Hitting The Slopes
Hitting the Slopes in a Gluten-Free Friendly Western Ski Town
There’s nothing quite like spring skiing out West. The temperatures are tolerable, there’s a great base of snow built up on the slopes, and there’s even a good chance for some fresh powder, too!
With our boys’ spring break falling in March this past year, when ski resorts are still open, we seized the opportunity to plan a family ski trip.
After debating the pros and cons of ski areas in both Utah and Colorado, we chose Aspen, Colorado. Although it’s a full four hours from Denver, this “remoteness” equates to fewer crowds, shorter lift lines, and more time skiing!
The question then became whether to fly into Denver, rent a car, and drive to Aspen – or try to get an affordable flight directly there. After comparing prices and factoring in the cost of a rental car, we were pleased to find it wasn’t much more to fly right into Aspen.
We were told by friends that we wouldn’t even need to rent a car to get around Aspen, as most hotels and condos will pick you up from the airport upon your arrival. To get to and from the various ski mountains, most locals and tourists take the municipal bus system, which is easy and free.
We booked a very nice and affordable condo in Tamarack Village right across the street from Snowmass Mountain. Snowmass is one of the four mountains found in the Aspen area. The others are Aspen Mountain, Aspen Highlands, and Buttermilk.
The great thing about skiing this area of Colorado is that the lift tickets are good for all four mountains. We purchased a five-day pass, but the days we skied did not have to be consecutive. Our preference is always to ski for three days, take a break for a day, and then wrap up the week with two final days on the slopes.
Everything is pretty high-tech these days, at least in Aspen. Gone are the ski passes that hang from your jacket zipper. Now, they issue you a plastic card with all your lift ticket information pre-loaded. Your card (worn in your jacket pocket) is automatically scanned as you go through the turnstiles in the lift lines. If you purchase a five-day lift ticket and take a day “off,” it’s automatically tracked.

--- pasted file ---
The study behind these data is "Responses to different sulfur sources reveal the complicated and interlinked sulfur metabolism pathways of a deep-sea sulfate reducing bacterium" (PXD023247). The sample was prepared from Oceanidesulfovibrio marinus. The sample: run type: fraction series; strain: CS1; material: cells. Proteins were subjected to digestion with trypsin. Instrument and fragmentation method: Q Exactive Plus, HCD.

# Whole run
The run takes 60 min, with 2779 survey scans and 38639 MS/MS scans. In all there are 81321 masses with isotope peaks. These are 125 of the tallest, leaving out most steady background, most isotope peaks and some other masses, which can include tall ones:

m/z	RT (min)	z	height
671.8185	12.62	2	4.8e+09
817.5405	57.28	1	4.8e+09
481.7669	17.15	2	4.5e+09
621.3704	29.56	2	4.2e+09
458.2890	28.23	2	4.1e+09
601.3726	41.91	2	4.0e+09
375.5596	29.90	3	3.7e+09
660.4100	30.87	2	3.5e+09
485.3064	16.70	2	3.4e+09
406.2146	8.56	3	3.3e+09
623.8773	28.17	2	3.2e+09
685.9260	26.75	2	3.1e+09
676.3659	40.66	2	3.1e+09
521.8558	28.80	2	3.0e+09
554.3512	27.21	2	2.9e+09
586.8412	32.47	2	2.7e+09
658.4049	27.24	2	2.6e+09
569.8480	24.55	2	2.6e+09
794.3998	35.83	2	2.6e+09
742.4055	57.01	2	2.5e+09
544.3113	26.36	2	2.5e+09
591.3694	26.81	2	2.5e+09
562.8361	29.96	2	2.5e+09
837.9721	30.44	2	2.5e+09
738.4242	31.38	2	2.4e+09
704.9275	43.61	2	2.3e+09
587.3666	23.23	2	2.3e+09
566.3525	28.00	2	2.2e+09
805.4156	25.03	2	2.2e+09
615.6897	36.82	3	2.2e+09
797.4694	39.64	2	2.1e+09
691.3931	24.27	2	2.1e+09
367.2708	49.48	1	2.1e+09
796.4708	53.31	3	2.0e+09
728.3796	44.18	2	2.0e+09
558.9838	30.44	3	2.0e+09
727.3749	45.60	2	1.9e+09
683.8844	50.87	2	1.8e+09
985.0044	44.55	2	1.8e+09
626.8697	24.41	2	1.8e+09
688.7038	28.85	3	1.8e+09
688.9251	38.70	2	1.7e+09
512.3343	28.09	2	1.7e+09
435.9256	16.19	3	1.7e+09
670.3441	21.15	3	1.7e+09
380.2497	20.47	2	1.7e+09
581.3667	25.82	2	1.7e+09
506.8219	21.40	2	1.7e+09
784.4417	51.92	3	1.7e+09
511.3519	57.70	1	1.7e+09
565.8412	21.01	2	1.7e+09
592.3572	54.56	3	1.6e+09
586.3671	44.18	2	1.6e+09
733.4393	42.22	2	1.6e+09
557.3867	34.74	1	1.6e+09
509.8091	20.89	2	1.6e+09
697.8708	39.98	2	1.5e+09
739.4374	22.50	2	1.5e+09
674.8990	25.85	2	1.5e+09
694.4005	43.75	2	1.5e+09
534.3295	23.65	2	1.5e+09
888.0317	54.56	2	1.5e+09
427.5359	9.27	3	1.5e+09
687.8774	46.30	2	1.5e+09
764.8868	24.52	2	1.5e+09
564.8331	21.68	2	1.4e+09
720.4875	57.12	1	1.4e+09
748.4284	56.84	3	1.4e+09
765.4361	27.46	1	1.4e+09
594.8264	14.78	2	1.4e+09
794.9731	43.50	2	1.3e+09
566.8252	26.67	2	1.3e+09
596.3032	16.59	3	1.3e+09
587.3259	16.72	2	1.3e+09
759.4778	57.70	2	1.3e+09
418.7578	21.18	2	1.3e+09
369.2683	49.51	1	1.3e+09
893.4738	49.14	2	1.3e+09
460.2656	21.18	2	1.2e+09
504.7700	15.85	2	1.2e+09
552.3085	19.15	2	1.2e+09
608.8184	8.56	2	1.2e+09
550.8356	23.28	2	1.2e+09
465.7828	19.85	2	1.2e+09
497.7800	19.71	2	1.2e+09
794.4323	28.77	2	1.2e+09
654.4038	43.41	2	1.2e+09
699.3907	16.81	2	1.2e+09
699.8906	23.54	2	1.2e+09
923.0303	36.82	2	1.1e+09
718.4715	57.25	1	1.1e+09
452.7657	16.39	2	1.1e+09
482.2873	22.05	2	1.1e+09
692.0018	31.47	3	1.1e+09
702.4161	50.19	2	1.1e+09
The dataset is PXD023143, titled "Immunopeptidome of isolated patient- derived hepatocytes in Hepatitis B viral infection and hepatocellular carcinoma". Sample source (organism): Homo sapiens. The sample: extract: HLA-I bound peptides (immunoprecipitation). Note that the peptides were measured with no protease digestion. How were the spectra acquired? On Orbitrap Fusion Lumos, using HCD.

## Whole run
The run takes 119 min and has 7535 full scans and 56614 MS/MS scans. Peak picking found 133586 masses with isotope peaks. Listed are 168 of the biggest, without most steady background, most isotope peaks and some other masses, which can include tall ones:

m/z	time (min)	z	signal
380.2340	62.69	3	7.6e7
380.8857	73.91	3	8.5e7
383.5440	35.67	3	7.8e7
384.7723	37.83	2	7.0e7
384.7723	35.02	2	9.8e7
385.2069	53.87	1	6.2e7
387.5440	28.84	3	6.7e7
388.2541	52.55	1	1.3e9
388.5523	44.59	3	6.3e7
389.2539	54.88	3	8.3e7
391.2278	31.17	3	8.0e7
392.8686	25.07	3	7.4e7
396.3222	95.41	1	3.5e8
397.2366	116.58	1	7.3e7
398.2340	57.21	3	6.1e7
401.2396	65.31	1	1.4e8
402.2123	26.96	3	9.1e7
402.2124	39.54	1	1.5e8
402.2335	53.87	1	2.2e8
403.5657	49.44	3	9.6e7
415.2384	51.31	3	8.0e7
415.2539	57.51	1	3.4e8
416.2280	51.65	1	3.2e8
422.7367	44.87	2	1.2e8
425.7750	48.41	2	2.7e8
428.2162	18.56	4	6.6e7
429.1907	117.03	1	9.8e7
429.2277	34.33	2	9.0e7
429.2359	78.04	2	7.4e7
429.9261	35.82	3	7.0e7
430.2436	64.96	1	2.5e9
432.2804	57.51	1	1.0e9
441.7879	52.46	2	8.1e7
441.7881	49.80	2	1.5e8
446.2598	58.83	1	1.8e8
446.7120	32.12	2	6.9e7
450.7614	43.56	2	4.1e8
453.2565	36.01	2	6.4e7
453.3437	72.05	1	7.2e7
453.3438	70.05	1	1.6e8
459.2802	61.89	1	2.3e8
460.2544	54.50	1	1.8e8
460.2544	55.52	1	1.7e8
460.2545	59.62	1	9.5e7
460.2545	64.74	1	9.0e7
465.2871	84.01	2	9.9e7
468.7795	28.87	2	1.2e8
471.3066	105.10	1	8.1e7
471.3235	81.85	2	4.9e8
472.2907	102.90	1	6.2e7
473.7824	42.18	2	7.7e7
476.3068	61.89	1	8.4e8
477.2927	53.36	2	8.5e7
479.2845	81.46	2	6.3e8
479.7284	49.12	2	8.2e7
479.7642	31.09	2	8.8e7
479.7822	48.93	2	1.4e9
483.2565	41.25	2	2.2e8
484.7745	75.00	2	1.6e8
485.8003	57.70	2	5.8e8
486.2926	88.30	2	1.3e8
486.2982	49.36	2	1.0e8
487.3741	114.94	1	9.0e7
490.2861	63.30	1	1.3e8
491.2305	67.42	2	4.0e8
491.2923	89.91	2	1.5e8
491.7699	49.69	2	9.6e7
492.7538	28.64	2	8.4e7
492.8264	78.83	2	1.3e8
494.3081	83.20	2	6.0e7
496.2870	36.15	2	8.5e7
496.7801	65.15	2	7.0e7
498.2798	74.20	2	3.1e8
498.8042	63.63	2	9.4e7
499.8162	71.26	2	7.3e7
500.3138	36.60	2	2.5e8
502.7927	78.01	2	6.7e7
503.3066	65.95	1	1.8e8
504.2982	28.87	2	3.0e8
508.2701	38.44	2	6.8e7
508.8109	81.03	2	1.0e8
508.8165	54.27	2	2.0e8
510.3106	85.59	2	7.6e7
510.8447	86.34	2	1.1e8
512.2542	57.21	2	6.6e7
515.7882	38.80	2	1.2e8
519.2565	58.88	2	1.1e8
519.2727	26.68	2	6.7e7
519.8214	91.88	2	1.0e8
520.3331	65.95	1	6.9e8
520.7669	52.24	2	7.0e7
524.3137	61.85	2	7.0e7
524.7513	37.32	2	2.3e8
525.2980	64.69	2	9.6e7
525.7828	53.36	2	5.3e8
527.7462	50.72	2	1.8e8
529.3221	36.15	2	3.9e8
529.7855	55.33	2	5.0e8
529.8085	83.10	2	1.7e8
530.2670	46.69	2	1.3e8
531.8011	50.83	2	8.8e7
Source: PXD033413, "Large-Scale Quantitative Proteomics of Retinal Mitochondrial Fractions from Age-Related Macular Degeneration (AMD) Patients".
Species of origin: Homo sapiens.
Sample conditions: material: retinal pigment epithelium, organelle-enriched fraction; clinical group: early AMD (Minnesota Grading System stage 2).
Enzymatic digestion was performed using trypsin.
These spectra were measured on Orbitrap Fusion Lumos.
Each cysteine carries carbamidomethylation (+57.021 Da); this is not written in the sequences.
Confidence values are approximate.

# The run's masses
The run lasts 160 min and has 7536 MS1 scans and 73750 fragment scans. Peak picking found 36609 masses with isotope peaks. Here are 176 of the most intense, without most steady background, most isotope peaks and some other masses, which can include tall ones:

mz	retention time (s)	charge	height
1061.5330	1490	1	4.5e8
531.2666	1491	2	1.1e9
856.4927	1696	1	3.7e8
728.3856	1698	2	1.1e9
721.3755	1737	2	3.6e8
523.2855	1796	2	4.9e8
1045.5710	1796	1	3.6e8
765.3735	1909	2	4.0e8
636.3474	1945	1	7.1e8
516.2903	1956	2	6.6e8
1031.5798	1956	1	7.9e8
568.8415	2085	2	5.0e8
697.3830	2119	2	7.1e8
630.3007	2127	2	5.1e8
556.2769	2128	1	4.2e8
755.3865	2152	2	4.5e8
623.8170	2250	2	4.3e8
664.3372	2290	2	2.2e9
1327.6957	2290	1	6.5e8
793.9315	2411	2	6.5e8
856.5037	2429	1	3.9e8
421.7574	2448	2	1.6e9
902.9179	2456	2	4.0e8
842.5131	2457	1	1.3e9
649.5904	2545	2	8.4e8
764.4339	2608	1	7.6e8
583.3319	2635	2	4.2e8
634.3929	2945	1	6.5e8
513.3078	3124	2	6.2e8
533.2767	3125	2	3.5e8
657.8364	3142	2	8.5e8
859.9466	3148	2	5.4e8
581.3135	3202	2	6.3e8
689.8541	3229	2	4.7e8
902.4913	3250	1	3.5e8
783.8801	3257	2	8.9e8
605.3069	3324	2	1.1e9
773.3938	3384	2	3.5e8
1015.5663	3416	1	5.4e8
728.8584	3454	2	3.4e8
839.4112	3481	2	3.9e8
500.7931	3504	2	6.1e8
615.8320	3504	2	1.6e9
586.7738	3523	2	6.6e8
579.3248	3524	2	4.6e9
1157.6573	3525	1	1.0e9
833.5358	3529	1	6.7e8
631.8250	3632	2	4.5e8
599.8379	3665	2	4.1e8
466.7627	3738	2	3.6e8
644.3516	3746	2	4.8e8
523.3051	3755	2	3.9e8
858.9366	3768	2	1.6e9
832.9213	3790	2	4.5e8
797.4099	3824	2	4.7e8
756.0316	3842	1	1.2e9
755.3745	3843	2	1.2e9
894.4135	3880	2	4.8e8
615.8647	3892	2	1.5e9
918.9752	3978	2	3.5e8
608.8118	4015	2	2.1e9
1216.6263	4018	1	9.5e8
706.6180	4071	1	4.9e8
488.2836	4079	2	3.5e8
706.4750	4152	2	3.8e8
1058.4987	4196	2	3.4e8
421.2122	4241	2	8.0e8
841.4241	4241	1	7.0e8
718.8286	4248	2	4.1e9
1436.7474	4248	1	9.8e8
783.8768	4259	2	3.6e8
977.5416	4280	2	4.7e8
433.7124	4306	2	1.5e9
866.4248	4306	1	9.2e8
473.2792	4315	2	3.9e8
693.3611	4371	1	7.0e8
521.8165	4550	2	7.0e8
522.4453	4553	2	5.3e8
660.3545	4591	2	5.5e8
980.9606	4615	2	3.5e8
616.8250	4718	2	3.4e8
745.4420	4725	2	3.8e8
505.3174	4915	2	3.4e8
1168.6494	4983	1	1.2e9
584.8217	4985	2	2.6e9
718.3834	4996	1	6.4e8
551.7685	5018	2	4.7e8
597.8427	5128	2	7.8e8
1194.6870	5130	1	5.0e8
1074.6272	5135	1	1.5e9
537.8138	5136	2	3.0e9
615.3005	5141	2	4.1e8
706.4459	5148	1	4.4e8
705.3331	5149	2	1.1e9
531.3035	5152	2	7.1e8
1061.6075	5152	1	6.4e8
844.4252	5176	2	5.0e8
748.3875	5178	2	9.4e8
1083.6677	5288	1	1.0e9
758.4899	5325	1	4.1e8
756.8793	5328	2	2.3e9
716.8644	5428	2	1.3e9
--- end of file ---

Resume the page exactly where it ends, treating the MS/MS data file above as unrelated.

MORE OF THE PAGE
We chose to rent our ski equipment from Four Mountain Sports . With nine locations, including at least one at each of the four mountains, we knew we’d have recourse if anything went wrong with our equipment. This company was a little pricier than what we had been used to paying on other ski trips, but it was top-of-the-line equipment, and the convenience of their many locations allowed us to adjust or swap skis for varying snow conditions, free of charge. Another huge selling point was their free ski storage and transfer. Instead of lugging your skis back to your condo or hotel each night, you can have Four Mountain Sports store them right at the base of the mountain for pick-up the next day. If you choose to ski at another mountain the following day, they provide free transfer of your equipment.
Now, on to the food … after all, before and after a day of skiing, you need some serious refueling!
We made full use of the kitchen in our condo on this vacation. We were thrilled to find Clark’s Market (with locations in both Snowmass Village and Aspen), which stocked all sorts of gluten-free goodies. We purchased plenty of food for hearty breakfasts, which we prepared in our condo each morning before heading out to ski for the day. We also purchased the ingredients to make a few easy dinners during the week. The other three nights we dined out at places I’d researched before our trip:
Mezzaluna – This packed Italian restaurant in the heart of Aspen offers gluten-free pizza and pasta and has procedures in place to avoid cross contamination. Many of their entrees can be prepared gluten-free as well, even though they aren’t marked as such on the menu. It’s best to call to discuss your options with a manager before making a reservation.